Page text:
He added, “The point of the show is to have a conversation and make people feel like it’s a safe place, but a safe place doesn’t mean we’re going to ignore something that’s in the news.”
Still, even though celebrities may have their own teams of handlers and advisers, “I’ve found there’s a level of candor, there’s a level of realism, that I haven’t generally experienced covering interviewers and politicians.”
The only person Wallace brought in from Fox News was his investigator, Lori Crim, with the demands of preparing for the interview perhaps even greater due to the extended time.
“Because I have the luxury of time, it can be 30 or 40 minutes, I don’t have to stick to a very disciplined plan,” he said. “If we’re having a conversation and they say something interesting, I can follow up.”
De Diego said they have a designated producer to handle the CNN show, as they “will get together and decide” the order of the guests for Sunday’s show, as well as the best parts of the interview to highlight.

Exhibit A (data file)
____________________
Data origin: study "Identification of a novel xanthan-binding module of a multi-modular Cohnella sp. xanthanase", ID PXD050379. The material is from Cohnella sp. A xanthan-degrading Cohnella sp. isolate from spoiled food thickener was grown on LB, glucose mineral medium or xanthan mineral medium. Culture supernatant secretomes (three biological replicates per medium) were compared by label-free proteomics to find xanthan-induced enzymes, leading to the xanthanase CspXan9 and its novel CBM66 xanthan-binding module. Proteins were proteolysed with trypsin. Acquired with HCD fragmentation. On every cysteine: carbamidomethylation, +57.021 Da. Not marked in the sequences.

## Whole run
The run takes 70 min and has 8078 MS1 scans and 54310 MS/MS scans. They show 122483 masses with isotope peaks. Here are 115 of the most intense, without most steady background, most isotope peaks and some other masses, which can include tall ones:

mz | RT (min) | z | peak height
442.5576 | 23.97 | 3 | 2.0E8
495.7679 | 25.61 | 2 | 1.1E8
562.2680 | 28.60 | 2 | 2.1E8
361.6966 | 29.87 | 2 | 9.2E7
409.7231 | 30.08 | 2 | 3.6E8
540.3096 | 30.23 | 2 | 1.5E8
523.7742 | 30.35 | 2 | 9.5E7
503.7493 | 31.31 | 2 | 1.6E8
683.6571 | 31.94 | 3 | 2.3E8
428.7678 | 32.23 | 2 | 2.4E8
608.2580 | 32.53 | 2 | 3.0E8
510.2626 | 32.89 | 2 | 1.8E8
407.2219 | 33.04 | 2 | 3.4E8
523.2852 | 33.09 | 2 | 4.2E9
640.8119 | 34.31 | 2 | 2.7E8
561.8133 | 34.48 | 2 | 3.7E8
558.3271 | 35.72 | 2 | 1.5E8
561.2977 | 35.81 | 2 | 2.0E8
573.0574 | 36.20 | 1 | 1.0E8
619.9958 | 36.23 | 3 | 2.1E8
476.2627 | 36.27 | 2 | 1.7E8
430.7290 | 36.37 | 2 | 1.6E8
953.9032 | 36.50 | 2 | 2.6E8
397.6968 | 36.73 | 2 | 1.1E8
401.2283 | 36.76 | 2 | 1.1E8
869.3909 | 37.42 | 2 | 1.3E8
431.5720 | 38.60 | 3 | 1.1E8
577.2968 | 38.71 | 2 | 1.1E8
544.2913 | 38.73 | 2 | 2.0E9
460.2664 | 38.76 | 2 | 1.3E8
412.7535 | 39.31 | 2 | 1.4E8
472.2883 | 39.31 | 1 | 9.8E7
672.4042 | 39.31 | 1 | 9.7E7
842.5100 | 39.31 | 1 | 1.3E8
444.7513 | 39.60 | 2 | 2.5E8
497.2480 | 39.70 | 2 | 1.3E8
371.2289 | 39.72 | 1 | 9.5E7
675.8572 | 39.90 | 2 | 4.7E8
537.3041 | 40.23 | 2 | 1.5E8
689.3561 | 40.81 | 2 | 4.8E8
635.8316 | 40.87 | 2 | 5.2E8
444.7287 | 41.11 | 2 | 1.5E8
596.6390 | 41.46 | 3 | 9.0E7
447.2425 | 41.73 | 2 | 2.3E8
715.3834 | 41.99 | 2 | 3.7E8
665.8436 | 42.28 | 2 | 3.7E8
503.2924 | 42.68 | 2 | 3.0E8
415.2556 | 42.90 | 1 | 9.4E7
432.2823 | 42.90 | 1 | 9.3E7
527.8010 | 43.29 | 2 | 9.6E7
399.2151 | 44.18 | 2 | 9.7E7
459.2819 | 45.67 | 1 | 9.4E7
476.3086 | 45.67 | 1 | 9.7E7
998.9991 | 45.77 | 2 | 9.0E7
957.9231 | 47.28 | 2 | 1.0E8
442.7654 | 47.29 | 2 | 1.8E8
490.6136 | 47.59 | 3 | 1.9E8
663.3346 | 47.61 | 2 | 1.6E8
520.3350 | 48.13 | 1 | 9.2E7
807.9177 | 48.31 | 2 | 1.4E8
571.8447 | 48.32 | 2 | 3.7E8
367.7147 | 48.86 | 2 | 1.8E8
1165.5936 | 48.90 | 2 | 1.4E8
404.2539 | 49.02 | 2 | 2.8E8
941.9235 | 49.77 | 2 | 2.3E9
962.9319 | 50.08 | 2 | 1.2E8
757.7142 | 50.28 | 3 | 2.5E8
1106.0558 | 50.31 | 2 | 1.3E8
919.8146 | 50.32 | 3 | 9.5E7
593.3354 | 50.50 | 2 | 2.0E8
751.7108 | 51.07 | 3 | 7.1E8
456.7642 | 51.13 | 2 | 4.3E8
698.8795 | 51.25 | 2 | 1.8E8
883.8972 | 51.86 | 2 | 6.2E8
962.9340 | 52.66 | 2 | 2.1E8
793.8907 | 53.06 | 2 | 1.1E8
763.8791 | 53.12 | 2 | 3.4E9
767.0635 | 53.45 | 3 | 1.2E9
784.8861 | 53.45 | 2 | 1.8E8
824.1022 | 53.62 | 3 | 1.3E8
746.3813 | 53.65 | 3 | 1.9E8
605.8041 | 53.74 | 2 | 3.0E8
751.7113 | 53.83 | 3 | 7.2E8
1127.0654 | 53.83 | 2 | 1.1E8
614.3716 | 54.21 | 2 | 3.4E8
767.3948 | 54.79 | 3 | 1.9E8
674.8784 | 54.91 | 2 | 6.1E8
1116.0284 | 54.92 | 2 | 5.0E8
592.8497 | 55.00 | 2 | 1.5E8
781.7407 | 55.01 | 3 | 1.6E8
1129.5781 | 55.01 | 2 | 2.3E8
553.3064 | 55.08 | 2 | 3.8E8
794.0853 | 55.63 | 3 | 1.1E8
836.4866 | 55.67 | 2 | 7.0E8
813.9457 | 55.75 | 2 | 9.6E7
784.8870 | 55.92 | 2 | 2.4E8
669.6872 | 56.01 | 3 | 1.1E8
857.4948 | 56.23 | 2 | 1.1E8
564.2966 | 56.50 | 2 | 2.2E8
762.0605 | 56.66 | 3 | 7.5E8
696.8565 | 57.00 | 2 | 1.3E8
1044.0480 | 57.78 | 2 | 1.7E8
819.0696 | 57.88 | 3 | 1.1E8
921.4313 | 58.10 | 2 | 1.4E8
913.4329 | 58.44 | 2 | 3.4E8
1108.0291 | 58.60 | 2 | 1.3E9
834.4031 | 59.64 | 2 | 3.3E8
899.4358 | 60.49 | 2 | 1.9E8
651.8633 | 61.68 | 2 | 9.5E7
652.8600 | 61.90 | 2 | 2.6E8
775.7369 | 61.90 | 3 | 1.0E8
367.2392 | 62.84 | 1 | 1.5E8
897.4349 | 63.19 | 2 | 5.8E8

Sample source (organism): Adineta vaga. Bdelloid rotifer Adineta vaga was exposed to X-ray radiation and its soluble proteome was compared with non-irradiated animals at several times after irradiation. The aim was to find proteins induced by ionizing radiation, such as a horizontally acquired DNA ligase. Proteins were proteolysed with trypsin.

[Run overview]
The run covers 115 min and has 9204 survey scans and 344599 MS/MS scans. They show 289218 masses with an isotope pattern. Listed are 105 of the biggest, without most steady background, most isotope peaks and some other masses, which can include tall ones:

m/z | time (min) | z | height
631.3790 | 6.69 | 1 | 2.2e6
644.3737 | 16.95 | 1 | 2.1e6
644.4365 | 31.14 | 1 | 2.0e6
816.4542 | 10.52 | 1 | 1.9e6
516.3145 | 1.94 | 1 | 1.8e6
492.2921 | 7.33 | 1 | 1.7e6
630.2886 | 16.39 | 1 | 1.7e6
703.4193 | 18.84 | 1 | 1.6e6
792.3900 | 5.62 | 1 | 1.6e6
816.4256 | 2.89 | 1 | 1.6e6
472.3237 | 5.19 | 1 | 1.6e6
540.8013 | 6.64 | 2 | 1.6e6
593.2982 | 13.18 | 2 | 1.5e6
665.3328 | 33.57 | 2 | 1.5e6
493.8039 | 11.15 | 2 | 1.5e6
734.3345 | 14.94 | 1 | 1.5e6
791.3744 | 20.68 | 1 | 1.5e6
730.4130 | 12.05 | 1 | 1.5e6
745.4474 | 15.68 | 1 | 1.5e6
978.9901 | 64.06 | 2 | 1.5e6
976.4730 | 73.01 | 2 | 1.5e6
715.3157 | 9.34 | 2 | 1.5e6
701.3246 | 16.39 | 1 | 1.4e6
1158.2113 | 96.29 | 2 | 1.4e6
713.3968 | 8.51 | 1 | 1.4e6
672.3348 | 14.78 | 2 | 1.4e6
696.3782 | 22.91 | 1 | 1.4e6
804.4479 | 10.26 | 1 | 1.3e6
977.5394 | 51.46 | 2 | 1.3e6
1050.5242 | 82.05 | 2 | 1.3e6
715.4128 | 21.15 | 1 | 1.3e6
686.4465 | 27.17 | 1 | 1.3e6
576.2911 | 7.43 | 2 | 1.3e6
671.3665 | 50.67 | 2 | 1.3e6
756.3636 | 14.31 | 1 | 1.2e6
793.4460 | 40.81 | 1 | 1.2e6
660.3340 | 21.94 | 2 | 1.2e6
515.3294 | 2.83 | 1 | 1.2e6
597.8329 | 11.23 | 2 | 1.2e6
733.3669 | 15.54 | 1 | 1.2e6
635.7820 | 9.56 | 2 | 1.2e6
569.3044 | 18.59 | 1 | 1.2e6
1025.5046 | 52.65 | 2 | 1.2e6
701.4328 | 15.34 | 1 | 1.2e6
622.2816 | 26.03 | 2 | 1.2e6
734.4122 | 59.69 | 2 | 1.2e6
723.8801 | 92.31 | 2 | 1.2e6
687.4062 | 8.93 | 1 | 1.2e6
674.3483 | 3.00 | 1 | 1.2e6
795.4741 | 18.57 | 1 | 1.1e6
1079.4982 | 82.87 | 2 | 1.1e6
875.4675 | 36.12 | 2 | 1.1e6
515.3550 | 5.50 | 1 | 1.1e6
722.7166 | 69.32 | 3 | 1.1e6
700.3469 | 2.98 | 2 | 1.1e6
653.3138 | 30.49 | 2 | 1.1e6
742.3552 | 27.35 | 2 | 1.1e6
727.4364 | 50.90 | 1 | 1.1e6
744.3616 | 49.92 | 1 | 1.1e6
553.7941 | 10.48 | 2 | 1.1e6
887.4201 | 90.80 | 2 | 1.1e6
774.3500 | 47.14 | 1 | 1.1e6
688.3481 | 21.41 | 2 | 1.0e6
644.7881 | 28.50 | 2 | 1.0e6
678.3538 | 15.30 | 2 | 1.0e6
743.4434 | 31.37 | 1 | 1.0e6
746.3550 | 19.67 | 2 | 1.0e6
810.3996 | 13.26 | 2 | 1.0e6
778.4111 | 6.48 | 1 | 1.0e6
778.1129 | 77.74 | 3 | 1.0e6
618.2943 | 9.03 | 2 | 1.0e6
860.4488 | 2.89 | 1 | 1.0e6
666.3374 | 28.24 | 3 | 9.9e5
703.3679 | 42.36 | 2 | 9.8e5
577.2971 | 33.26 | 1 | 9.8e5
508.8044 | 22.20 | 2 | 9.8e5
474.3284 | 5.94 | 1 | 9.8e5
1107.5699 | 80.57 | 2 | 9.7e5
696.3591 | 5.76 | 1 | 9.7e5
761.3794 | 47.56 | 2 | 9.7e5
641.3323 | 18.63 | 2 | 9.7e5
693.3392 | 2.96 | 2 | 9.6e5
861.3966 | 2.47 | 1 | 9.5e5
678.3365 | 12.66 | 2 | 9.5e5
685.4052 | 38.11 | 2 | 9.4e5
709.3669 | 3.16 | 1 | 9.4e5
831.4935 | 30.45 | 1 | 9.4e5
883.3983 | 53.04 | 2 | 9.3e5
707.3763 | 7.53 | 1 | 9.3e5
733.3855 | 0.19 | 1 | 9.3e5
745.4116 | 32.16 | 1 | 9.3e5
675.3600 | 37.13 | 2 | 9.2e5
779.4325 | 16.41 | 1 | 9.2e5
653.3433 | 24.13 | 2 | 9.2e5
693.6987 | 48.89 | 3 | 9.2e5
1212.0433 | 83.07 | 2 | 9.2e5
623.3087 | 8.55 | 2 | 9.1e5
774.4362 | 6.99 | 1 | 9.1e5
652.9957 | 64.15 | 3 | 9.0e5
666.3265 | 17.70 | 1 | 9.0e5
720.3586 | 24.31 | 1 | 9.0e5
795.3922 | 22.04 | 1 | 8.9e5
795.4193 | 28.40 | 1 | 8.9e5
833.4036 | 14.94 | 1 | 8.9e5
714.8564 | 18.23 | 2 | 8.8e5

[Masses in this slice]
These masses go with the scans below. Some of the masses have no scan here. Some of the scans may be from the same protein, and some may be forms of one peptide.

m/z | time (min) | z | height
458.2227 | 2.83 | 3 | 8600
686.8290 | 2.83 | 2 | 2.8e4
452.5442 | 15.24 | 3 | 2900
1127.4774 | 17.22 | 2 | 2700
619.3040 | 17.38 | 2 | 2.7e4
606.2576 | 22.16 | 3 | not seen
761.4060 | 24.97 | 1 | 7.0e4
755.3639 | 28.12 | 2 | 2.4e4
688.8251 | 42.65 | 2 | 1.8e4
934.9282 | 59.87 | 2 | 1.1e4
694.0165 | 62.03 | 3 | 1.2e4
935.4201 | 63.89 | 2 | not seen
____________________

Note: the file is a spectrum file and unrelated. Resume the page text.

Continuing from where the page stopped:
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Wallace continues to appear on CNN, providing analysis during events such as the Committee hearings on January 6 and the upcoming Midterm Election Night coverage.
Licht is making a number of changes throughout CNN’s schedule, but Wallace rejects the suggestion that he would return to do another Sunday morning show.
“Oh, God, no,” he said, adding that he has already spent 18 years doing a Sunday show and on the political issue. “And at this point in my career, I wanted to try something different. And I always had this idea in mind, even before CNN hired me to do it, was to do this kind of extended interview: conversation, less formal, no holds barred, across the spectrum of my interests.”
He added: “I’m on HBO Max, I’m on CNN in prime time. My entire appetite for television is satisfied.”